Suggested Program Level:
Create your own refreshing, fizzy drink by using a little kitchen chemistry!Supplies
(one set for each girl):
- drinking glass
- 2 lemons, cut into wedges
- 1-2 teaspoons sugar
- 1 teaspoon baking soda
- ice (optional)
- citrus juicer (optional)Instructions:
1. Show the girls how to squeeze the lemon halves, putting the juice into the drinking glass. Let the girls juice their lemon halves into their glasses. Watch for seeds, and help the girls remove any with the spoon. This is a great time for some older helpers, or to use a juicer to help extract the lemon juice.
2. Let the girls add water to make the water/lemon juice ratio roughly equal.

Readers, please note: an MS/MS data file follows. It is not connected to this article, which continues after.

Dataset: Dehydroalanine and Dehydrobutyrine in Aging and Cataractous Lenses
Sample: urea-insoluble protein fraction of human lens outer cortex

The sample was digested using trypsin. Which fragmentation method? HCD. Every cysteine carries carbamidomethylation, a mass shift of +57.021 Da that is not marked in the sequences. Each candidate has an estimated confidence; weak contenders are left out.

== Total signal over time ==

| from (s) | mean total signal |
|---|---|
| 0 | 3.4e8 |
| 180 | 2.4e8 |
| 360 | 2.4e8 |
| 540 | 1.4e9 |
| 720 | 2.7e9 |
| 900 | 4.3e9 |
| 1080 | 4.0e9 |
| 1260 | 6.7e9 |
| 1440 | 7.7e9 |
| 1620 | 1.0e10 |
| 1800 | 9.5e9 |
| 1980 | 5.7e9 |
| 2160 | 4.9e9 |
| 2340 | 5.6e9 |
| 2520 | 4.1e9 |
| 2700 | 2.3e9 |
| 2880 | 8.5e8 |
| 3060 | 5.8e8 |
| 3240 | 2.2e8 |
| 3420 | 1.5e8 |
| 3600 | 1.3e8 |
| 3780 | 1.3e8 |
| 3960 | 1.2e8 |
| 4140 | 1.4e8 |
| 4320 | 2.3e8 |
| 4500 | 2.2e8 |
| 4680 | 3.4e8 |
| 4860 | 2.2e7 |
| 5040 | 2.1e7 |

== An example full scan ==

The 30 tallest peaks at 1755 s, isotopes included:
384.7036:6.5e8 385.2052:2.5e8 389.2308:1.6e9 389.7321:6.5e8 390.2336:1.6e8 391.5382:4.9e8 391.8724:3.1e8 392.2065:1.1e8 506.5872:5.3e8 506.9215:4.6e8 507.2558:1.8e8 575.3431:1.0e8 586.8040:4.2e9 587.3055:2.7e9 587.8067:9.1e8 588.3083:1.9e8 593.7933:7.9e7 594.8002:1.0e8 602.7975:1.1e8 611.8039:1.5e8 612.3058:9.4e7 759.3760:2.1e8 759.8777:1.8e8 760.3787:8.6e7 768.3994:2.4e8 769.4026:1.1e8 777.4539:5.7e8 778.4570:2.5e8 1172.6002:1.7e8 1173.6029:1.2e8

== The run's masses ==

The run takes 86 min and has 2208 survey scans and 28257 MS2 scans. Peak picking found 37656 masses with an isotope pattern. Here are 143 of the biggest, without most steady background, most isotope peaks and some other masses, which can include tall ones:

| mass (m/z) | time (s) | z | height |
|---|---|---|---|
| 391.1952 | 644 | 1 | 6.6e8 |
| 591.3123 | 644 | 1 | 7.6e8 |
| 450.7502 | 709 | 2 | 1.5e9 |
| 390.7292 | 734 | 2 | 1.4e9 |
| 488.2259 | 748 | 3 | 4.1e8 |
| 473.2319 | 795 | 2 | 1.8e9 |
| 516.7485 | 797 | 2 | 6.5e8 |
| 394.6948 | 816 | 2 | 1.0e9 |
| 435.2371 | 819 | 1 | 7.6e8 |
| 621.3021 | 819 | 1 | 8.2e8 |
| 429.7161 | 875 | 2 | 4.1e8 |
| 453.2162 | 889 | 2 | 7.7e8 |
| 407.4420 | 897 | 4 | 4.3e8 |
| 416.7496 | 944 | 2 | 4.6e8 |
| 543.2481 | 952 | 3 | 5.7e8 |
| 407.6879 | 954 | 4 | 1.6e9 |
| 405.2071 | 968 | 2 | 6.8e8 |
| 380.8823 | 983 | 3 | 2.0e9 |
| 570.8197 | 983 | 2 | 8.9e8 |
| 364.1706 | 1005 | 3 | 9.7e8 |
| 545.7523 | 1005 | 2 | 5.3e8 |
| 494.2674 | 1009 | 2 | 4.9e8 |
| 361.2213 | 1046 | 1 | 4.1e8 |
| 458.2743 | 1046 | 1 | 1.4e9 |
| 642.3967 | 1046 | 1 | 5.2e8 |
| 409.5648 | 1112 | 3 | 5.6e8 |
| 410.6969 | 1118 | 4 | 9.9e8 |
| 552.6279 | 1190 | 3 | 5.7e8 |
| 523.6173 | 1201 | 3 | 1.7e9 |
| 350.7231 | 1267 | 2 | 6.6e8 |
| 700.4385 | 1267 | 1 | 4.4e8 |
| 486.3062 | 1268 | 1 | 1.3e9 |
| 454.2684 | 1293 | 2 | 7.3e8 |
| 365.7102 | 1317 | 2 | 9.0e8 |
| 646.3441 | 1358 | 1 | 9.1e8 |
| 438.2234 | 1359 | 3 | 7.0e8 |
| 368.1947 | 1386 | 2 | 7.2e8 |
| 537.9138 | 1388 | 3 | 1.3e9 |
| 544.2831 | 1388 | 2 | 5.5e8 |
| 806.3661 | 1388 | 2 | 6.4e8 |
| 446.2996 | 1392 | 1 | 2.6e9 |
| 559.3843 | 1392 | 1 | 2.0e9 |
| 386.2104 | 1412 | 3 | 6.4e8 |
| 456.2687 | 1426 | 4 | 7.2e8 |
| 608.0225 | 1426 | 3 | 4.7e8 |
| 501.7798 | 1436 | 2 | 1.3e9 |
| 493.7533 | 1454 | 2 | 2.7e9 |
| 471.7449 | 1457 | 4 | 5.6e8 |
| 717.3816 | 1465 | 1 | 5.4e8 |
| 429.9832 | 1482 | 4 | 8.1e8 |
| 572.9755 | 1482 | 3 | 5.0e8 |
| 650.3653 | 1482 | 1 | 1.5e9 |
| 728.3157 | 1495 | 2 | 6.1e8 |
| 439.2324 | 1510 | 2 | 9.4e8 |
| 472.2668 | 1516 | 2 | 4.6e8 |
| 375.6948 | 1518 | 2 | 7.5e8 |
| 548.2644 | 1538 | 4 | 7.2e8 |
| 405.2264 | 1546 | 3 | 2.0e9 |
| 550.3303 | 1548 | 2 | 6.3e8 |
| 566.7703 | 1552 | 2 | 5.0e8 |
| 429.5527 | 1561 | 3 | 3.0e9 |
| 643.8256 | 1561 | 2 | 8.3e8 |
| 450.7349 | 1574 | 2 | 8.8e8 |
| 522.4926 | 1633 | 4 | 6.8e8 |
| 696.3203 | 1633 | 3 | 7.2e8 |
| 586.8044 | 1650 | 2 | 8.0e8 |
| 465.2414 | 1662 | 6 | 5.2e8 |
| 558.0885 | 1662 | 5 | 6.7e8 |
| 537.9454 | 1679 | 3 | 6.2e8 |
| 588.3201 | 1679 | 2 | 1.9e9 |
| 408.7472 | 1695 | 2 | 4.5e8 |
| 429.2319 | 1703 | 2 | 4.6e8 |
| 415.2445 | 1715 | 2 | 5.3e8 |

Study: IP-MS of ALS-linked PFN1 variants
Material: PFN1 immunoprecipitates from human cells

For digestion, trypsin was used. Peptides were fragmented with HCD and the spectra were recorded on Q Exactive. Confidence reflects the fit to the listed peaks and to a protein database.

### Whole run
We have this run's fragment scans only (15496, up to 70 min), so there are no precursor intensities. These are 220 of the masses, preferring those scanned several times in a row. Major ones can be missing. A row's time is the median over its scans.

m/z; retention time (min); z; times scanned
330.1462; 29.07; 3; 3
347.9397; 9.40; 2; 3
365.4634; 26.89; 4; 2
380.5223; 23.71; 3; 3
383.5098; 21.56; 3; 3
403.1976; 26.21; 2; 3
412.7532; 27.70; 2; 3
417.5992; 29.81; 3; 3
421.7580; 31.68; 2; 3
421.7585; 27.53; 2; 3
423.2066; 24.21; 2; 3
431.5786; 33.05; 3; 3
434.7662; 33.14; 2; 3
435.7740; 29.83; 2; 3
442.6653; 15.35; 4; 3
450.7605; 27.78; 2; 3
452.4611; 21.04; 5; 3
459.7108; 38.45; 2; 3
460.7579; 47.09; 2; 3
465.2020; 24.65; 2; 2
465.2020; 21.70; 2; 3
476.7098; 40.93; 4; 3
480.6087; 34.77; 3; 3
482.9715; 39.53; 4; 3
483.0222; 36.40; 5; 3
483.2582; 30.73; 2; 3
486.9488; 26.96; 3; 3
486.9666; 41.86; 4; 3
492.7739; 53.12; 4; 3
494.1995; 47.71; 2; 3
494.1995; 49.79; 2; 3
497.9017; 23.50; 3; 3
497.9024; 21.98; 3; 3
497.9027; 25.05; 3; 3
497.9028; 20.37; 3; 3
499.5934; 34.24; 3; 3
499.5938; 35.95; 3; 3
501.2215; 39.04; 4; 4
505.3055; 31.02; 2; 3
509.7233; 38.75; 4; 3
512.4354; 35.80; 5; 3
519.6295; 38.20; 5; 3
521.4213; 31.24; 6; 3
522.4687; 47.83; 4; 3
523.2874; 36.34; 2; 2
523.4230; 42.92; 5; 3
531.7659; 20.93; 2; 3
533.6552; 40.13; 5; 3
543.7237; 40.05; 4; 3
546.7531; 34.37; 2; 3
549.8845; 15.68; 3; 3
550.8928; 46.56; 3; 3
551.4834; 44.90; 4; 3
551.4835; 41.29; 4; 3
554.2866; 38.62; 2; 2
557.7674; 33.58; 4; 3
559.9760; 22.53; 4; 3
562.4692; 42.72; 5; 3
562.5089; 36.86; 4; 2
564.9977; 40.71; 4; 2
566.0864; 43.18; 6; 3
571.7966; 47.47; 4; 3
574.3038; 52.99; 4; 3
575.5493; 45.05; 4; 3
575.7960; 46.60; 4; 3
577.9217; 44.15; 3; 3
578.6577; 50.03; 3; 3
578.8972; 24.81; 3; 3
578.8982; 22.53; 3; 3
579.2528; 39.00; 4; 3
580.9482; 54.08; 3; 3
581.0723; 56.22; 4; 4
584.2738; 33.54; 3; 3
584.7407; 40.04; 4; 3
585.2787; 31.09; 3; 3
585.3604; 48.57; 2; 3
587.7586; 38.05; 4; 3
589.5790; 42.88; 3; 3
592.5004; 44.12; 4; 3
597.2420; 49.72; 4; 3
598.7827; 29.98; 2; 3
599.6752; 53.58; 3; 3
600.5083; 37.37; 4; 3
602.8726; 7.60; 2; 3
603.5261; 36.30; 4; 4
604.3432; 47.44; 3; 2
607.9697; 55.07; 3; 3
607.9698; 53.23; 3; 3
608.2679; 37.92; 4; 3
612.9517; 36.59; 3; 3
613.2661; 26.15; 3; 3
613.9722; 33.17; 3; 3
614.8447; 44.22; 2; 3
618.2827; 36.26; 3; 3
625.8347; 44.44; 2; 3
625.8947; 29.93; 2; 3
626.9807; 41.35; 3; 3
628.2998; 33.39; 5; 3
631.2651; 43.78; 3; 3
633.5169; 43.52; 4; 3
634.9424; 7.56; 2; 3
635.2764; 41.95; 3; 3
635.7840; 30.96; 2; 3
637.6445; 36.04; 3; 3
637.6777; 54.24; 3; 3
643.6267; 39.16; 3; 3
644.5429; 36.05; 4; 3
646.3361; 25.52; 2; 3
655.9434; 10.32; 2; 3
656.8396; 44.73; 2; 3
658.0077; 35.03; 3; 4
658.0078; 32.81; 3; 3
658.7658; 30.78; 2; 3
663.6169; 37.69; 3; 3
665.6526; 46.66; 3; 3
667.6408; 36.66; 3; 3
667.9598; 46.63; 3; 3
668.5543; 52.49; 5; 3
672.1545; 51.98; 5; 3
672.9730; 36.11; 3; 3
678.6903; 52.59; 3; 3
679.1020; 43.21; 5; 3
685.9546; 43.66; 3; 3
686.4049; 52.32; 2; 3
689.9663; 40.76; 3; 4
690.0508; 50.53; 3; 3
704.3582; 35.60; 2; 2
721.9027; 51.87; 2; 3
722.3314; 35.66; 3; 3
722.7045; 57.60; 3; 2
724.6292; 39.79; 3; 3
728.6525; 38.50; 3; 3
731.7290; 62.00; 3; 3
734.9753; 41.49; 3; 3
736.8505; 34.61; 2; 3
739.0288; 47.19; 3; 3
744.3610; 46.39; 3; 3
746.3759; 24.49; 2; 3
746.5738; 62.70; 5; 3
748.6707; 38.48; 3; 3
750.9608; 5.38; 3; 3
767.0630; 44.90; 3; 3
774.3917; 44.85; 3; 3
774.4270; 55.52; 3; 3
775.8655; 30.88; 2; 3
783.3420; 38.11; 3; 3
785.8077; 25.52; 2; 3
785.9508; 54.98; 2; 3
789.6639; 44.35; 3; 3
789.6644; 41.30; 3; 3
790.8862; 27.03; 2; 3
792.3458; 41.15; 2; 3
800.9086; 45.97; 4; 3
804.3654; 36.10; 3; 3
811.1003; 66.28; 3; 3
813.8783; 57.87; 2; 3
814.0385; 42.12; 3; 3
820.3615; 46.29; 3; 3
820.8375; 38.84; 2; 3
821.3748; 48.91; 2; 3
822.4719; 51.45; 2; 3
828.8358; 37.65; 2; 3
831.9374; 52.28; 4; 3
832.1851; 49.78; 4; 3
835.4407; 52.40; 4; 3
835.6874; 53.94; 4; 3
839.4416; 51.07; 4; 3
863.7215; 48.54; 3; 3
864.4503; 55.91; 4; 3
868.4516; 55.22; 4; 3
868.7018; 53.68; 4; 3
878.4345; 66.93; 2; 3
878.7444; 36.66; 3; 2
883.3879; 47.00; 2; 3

3. Let the girls taste the water/lemon mixture to see if they need to add a little sugar. The girls can add sugar if necessary.
4. Instruct the girls to stir in the baking soda and wait for the reaction; let the fizzing be a surprise discovery.
5. Add ice (if desired) and enjoy!
6. As you drink the lemon soda, discuss how the baking soda and lemon juice create carbon dioxide bubbles that are the exact same bubbles that are in sodas.Why?
Lemon juice is an acid and baking soda is a base, and when acids and bases combine there is a chemical reaction. In this case, the solid baking soda mixes with the liquid lemon juice to create carbon dioxide gas (bubbles). This experiment could be recreated using oranges, limes or any other citrus fruit.